Larry Trivieri Jr.
For years doctors and other health experts have cautioned us about the dangers of consuming foods high in saturated fats. With good reason, as such foods have been linked to a variety of serious health conditions, especially heart disease. As a general rule, saturated fats should be replaced with healthy monounsaturated and polyunsaturated fats, such as those found in fish, seeds, nuts, avocados, and olives and olive oil.
But as with nearly all rules, when it comes to saturated fats there is one major and very healthy exception: coconut oil.
Why Coconut Oil Is Good For You
Unlike other saturated fats, which are primarily derived from animals, coconut oil comes from coconuts, which have been shown to be one of the richest single food sources of vitamins, minerals, and amino acids in the world. A staple food throughout Malaysian, Polynesian, and other cultures, coconuts are loaded with many of the amino acids your body needs to manufacture protein, as well as important minerals such as calcium, magnesium, phosphorus, and potassium. It is also an excellent source of vitamin C and vitamin B2 (riboflavin). All of these same nutrients are also contained in coconut oil.
Although coconut oil also contains 90 percent saturated fat, there is one major difference between its saturated fat content and the saturated fats derived from animal foods. The difference is that the fat in coconut oil is a medium-chain fatty acid (MCFA). By contrast, saturated and unsaturated fats in other foods (both animal and plant foods), as well as most vegetable oils, are made up of long-chain fatty acids (LCFAs). MCFAs are more easily digested than other fats. More importantly, unlike LCFAs, which get stored in your body’s cells, MCFAs are stored in the liver, where they get converted into a readily available source of energy.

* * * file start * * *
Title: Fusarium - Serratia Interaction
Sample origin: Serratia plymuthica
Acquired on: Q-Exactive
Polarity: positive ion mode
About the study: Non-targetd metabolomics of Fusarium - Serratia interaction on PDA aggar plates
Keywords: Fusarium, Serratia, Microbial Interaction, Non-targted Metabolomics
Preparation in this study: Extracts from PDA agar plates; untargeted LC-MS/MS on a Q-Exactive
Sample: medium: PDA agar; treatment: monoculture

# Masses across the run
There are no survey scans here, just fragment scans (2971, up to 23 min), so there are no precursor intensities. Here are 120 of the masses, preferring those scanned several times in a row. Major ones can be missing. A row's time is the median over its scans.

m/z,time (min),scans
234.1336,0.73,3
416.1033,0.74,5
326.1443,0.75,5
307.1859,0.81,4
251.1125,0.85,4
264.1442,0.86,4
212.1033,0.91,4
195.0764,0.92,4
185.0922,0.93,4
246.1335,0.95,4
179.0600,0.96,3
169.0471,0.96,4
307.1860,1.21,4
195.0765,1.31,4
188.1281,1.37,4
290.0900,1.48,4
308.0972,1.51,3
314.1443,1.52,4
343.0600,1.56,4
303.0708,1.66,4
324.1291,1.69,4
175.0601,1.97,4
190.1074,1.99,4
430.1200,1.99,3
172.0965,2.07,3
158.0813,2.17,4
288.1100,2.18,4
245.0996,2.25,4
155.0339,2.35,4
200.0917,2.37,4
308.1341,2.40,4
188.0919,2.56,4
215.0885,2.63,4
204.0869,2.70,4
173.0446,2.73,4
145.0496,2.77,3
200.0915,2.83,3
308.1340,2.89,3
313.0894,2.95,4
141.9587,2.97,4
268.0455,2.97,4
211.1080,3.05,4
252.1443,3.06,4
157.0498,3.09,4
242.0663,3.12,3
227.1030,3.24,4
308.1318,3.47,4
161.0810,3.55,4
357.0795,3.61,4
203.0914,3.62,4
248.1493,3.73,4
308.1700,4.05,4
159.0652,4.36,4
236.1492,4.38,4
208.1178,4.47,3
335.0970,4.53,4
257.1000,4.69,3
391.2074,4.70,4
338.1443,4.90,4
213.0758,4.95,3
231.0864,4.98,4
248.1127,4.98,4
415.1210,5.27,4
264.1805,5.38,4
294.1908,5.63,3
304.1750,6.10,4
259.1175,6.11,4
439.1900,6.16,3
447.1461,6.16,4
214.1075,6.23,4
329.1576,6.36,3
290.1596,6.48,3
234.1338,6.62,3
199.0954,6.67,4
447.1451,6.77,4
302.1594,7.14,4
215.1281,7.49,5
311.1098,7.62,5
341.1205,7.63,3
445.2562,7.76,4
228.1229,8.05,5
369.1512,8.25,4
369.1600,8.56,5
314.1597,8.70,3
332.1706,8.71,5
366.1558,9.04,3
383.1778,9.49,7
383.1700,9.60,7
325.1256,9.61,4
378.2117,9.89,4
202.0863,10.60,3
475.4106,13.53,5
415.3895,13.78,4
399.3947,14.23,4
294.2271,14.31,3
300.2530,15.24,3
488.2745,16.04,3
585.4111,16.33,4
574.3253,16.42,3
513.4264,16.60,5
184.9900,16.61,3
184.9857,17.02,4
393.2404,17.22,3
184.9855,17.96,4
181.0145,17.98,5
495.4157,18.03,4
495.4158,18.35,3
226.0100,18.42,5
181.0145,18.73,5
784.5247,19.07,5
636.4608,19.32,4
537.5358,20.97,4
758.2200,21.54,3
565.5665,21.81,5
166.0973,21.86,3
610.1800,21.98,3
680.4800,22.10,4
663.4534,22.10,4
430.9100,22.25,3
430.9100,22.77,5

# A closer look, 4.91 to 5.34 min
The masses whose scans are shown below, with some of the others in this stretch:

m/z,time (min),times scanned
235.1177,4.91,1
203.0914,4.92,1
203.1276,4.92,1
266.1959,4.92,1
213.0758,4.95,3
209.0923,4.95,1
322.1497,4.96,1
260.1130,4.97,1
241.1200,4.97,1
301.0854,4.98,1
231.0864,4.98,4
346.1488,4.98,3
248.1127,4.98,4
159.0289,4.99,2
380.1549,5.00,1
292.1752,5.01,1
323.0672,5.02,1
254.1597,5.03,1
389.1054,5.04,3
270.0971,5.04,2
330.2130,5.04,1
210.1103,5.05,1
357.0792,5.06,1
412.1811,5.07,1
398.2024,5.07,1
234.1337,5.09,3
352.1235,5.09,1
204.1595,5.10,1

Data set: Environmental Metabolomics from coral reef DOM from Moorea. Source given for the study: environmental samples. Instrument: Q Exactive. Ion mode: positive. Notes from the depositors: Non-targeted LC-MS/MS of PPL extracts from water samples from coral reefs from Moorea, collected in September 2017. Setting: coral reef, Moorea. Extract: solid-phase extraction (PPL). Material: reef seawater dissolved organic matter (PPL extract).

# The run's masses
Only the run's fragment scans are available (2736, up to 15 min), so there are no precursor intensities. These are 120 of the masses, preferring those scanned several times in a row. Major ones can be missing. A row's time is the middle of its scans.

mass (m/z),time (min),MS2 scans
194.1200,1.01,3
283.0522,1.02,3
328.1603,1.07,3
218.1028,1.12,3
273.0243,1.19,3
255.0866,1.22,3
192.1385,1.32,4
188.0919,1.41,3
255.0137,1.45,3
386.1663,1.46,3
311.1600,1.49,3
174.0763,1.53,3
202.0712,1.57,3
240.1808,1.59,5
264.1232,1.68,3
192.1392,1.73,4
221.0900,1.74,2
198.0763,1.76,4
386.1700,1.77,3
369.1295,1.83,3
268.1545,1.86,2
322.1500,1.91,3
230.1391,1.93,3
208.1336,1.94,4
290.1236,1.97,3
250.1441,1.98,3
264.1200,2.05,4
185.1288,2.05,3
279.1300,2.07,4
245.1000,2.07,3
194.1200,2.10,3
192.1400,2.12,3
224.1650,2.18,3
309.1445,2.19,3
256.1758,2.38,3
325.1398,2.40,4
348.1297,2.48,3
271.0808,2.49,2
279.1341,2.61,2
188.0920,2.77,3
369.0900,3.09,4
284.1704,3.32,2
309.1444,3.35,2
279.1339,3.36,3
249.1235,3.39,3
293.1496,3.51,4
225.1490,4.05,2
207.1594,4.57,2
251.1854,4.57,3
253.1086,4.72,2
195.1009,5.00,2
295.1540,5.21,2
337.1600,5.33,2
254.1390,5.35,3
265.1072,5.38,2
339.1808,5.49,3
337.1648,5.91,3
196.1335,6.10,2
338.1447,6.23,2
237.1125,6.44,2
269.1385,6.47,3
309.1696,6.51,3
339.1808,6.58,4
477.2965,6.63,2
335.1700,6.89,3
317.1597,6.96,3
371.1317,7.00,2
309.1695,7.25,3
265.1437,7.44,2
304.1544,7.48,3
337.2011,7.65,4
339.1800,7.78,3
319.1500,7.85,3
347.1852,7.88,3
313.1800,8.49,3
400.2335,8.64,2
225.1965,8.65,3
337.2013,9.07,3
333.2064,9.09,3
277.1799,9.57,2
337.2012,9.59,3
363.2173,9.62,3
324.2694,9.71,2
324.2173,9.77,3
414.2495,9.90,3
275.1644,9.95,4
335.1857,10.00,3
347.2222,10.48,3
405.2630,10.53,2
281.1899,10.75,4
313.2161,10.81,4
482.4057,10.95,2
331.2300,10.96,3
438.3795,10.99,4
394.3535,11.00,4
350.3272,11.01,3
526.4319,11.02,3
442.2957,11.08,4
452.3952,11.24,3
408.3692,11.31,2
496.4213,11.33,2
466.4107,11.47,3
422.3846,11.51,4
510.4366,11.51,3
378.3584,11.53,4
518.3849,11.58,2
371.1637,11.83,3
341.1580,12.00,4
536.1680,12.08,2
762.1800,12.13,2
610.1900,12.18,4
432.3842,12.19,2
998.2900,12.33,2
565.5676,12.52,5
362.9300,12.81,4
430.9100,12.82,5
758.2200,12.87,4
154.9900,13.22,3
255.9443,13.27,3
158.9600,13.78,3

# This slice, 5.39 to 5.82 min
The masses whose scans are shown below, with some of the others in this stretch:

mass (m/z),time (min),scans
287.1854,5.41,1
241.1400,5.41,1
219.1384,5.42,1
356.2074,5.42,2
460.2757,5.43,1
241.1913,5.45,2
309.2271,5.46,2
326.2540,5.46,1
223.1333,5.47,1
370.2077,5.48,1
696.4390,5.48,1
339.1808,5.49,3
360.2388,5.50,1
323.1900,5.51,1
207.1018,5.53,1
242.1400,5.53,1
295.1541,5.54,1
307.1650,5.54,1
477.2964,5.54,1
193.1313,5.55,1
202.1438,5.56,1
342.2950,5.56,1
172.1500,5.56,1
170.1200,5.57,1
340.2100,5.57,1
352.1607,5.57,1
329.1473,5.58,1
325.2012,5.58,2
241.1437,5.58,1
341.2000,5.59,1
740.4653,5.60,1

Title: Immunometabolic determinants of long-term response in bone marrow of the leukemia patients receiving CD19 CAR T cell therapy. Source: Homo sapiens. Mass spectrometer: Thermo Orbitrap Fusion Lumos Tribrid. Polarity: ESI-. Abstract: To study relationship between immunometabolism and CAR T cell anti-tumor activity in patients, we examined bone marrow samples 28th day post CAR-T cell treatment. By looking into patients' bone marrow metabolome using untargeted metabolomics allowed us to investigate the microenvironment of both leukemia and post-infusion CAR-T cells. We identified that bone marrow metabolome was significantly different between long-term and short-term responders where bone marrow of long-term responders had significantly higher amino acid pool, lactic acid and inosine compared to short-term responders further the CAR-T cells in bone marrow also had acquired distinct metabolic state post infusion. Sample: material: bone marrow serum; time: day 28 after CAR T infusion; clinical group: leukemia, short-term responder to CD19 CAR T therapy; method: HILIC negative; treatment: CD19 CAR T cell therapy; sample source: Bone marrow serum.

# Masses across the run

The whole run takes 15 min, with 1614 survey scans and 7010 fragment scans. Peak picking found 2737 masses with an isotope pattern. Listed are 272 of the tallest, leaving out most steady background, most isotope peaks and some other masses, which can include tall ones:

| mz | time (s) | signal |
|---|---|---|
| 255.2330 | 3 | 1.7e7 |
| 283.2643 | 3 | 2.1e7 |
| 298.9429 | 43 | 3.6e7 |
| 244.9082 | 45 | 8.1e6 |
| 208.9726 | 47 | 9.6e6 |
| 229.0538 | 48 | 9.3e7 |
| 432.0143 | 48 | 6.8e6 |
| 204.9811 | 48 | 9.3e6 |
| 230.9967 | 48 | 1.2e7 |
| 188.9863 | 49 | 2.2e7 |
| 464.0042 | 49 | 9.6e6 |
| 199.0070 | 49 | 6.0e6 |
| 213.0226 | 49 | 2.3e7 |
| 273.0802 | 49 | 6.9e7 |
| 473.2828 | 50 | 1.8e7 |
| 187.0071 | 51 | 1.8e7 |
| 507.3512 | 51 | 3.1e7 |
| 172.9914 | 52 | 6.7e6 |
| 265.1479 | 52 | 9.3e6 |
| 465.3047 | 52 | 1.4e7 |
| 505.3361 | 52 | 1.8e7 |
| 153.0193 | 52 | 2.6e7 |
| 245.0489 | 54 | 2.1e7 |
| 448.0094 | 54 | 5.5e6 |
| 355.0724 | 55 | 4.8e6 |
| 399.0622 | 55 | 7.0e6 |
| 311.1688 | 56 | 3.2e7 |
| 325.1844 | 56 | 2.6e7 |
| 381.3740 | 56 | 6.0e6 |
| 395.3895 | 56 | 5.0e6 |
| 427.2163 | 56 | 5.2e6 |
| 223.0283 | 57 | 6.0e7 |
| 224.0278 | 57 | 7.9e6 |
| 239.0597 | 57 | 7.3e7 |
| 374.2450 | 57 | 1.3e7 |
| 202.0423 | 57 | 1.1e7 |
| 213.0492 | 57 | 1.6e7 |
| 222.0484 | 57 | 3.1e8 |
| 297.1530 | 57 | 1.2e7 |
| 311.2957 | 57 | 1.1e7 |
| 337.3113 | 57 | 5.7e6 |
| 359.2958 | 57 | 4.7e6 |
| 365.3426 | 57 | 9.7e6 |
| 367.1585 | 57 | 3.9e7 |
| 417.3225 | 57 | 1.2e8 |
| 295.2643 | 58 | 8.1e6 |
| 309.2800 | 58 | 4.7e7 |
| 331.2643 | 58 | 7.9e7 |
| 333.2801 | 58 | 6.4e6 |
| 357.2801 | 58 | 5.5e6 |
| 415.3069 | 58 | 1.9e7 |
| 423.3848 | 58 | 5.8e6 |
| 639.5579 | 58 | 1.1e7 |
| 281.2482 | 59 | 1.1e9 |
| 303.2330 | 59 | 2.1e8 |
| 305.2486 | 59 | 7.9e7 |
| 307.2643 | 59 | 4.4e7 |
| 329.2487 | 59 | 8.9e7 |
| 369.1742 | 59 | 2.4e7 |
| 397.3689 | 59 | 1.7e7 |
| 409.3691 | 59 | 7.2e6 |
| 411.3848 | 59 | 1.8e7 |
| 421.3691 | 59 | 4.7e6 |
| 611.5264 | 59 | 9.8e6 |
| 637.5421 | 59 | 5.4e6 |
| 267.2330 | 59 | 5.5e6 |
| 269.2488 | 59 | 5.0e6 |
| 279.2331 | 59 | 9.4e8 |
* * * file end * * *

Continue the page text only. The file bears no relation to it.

In addition, nearly half (45%) of the fat in coconut oil is in the form of lauric acid, a substance your body converts into monolaurin. Monolaurin is the same compound found in breast milk that is used to boost the immune system of newborn babies. Research has also shown that monolaurin helps protect the health of the brain and plays an important role in maintaining the health of your body’s bones.
To summarize, coconut oil provides an immediate source of energy, helps to strengthen the immune system, and protects both your brain and your bones. No wonder it has now being touted as a “super food” by a growing number of health experts. But its health benefits don’t stop there.
Coconut Oil Is Good For Your Heart and Can Help You Lose Weight
One of the most important differences between coconut oil compared to other saturated fats and LCFAs is that coconut oil is good for your heart, whereas the other types of fat have been shown to adversely affect cholesterol levels and increase the risk of atherosclerosis (hardening of the arteries) and heart disease. Additionally, because coconut oil is stored in the liver instead of your body’s cells, it not only does not cause weight gain, but can actually help you win “the battle of the bulge.” Both of these facts have been verified by decades’ worth of scientific studies.
In study published in 1981, researchers examined approximately 2,500 people in two Polynesian island cultures. Coconuts or coconut oil was consumed by the study participants at every meal, yet researchers found no evidence of elevated cholesterol levels among the participants. More importantly, researchers also found that heart disease was rare among the participants and that “there is no evidence of the high saturated fat intake having a harmful effect in these populations.”